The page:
We don’t change too much for the post season other than decreasing our volume but the workout intensity remains constant. As challenging as it is to compete in the SS and the state meet I find that the high level of coaching and team competition has made the team and myself much better. We know that to achieve at a championship level requires heightened commitment and focus.
8. You have coached Sarah Baxter the past four years. What have you learned from coaching her?
As was Anna Sperry and Liberty Miller before, Sarah Baxter is a coach’s dream. Her dedication to her teammates and to the sport is unparalleled but it is her innate drive to succeed that I find so remarkable. As a freshman her primary goal was to be undefeated. Sarah is an example of what can be accomplished with the setting of extraordinary standards and is willing to work at a high level to succeed. This, however, is what most athletes do so it is not an uncommon attribute. But Sarah’s accomplishments have certainly made me look smarter than I am!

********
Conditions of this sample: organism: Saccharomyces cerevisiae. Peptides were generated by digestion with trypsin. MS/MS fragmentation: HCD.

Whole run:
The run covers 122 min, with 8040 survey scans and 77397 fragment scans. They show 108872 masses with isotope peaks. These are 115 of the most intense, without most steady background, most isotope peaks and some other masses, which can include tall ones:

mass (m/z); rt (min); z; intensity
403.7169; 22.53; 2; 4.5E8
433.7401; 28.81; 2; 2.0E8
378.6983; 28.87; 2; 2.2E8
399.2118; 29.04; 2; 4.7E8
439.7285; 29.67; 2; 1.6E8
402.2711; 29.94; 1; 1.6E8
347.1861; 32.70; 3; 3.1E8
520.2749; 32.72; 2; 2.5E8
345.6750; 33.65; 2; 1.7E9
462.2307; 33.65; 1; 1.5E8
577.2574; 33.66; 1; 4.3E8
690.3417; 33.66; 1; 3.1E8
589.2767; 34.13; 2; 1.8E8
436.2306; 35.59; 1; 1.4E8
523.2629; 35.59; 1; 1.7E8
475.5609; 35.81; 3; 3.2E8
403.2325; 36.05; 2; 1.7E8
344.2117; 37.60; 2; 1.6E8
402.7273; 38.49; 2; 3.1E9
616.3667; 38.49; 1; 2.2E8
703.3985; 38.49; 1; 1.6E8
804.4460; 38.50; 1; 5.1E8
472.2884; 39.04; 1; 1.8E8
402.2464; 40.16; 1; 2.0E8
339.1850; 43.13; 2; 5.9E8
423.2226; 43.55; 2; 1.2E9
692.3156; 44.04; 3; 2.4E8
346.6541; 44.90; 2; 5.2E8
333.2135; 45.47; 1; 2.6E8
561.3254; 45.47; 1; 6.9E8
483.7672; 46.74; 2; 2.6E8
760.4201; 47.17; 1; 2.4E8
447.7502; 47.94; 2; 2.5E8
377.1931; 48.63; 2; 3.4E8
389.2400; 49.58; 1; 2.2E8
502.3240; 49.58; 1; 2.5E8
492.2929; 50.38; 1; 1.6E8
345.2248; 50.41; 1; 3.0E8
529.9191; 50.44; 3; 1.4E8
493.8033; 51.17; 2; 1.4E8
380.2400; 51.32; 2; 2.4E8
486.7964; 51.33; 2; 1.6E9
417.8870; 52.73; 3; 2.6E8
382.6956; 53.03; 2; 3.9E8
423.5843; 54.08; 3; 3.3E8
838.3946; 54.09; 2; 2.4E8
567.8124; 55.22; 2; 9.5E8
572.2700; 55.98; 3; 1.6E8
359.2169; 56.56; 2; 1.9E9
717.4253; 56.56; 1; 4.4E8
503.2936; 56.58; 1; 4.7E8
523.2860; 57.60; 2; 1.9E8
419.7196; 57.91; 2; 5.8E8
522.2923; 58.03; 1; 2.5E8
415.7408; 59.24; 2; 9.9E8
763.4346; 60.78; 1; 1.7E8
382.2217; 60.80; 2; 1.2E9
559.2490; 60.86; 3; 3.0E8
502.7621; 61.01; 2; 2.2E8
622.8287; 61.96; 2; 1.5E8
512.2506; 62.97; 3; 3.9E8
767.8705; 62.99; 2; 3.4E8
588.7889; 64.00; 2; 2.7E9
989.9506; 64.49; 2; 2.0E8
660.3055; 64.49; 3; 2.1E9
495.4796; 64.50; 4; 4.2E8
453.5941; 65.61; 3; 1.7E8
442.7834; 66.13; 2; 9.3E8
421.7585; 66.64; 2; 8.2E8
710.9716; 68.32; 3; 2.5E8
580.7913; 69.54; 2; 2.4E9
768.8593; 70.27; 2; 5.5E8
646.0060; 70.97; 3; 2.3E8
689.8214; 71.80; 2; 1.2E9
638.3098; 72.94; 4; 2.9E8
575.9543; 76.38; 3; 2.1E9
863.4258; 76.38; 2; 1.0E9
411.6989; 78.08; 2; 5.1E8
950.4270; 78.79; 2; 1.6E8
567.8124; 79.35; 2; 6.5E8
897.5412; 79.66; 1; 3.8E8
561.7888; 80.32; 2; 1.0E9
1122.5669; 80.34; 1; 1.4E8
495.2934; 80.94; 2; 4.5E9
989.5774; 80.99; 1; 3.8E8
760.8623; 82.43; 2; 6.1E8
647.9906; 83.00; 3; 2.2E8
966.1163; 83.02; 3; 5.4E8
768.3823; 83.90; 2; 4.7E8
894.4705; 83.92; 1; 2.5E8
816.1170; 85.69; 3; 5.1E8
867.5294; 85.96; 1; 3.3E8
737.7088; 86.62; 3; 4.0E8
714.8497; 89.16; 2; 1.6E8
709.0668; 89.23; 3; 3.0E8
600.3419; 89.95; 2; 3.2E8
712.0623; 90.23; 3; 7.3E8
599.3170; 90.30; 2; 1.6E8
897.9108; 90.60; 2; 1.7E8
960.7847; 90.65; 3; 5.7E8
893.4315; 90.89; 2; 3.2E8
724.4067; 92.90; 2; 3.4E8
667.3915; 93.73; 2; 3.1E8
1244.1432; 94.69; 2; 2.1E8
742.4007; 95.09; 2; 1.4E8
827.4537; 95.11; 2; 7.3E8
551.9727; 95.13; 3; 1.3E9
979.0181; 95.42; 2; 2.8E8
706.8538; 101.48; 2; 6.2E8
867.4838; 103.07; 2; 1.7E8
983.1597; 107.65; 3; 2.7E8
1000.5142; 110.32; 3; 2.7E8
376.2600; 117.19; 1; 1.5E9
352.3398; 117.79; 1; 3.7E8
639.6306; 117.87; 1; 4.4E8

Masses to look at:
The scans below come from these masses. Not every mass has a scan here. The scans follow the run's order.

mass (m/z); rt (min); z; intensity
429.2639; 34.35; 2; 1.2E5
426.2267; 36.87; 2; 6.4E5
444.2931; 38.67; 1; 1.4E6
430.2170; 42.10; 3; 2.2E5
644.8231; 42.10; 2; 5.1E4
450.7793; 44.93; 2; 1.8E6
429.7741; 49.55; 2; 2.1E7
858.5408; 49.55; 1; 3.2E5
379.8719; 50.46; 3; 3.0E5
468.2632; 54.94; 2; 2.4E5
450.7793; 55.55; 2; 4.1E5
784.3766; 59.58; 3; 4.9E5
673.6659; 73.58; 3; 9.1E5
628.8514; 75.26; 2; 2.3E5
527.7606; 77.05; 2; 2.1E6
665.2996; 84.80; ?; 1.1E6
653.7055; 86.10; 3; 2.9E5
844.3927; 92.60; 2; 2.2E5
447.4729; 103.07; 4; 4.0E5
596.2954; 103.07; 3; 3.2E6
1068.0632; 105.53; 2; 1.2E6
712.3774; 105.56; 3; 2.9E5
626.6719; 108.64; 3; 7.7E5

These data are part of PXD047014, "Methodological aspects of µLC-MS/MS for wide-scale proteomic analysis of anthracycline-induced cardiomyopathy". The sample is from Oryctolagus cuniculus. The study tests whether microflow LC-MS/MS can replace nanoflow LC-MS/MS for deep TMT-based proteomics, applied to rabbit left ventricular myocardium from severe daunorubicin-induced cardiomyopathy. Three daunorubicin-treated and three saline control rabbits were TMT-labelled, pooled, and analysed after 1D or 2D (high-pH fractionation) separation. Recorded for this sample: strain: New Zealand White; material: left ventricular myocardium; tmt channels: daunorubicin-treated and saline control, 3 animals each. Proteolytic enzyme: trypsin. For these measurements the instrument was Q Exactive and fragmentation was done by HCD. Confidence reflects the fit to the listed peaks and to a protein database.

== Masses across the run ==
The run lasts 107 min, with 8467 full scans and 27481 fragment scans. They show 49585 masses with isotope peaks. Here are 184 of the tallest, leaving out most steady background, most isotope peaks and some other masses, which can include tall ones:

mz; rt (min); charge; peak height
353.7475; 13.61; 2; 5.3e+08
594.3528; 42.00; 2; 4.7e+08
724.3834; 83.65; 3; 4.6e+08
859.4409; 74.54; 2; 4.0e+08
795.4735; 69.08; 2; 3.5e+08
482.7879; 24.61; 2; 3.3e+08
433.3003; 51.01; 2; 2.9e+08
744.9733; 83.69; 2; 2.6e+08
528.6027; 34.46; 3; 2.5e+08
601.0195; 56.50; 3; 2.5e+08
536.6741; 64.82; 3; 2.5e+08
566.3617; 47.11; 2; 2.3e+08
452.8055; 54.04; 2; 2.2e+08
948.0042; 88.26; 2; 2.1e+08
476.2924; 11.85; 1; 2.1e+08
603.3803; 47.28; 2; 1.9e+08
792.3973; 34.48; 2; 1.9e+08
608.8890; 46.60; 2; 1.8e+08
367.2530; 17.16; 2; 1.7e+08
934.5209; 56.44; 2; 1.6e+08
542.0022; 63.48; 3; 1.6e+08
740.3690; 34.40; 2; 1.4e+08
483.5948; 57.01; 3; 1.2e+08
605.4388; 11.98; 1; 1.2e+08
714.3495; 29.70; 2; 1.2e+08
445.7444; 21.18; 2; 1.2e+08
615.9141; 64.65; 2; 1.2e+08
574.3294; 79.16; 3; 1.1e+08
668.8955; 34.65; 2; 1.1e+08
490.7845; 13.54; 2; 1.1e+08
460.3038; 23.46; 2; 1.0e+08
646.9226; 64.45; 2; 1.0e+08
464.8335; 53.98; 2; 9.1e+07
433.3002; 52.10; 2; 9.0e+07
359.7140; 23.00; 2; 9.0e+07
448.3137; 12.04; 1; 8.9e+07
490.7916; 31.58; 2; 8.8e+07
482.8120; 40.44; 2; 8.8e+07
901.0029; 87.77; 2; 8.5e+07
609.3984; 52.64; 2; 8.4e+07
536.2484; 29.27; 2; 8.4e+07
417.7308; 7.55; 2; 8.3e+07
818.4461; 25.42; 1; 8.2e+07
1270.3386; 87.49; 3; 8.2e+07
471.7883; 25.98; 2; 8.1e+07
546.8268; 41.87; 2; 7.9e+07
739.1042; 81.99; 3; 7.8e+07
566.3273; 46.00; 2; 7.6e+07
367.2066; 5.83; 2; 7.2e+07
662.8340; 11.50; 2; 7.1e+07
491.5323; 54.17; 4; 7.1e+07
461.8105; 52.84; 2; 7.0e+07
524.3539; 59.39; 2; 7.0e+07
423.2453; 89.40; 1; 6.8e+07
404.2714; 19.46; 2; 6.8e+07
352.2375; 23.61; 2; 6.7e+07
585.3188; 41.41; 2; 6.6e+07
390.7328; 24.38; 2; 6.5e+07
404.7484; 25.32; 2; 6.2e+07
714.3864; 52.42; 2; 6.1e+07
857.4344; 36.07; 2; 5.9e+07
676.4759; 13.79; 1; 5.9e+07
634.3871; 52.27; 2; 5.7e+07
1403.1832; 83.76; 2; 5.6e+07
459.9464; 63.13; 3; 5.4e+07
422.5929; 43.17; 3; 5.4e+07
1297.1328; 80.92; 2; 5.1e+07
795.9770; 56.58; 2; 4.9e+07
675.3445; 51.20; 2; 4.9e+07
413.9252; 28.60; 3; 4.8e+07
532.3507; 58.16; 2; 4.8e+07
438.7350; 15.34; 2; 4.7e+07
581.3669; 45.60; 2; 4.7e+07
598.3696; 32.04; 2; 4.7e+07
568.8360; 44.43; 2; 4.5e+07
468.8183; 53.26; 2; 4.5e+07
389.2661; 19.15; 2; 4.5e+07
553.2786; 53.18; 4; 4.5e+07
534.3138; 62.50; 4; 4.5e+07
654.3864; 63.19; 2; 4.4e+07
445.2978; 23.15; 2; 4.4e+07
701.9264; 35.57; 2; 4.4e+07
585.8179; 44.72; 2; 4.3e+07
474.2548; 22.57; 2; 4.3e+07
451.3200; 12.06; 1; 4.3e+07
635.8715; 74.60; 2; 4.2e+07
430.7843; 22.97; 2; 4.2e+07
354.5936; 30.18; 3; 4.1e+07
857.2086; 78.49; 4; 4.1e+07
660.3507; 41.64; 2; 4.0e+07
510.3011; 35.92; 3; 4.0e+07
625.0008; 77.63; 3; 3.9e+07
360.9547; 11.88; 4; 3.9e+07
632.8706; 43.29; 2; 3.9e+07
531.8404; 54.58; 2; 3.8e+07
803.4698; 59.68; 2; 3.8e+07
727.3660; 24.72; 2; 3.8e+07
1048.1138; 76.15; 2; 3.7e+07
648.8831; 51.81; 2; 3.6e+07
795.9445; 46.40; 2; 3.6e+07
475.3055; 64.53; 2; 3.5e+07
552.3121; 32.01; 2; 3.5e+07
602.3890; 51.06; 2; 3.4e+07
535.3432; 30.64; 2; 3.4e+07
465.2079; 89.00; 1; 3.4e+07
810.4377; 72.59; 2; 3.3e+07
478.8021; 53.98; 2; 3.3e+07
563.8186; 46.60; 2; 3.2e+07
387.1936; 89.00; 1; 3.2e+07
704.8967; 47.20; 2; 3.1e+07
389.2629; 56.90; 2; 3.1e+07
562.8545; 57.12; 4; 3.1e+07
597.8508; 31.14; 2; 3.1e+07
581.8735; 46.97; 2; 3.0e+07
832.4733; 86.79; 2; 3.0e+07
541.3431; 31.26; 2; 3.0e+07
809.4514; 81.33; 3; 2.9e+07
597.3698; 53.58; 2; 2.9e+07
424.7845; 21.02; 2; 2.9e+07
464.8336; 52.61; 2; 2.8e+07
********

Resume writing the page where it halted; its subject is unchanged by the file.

9. Your team has qualified for 2 of the last 3 NXN meets. Can you tell us a little about that experience as well as the meet itself?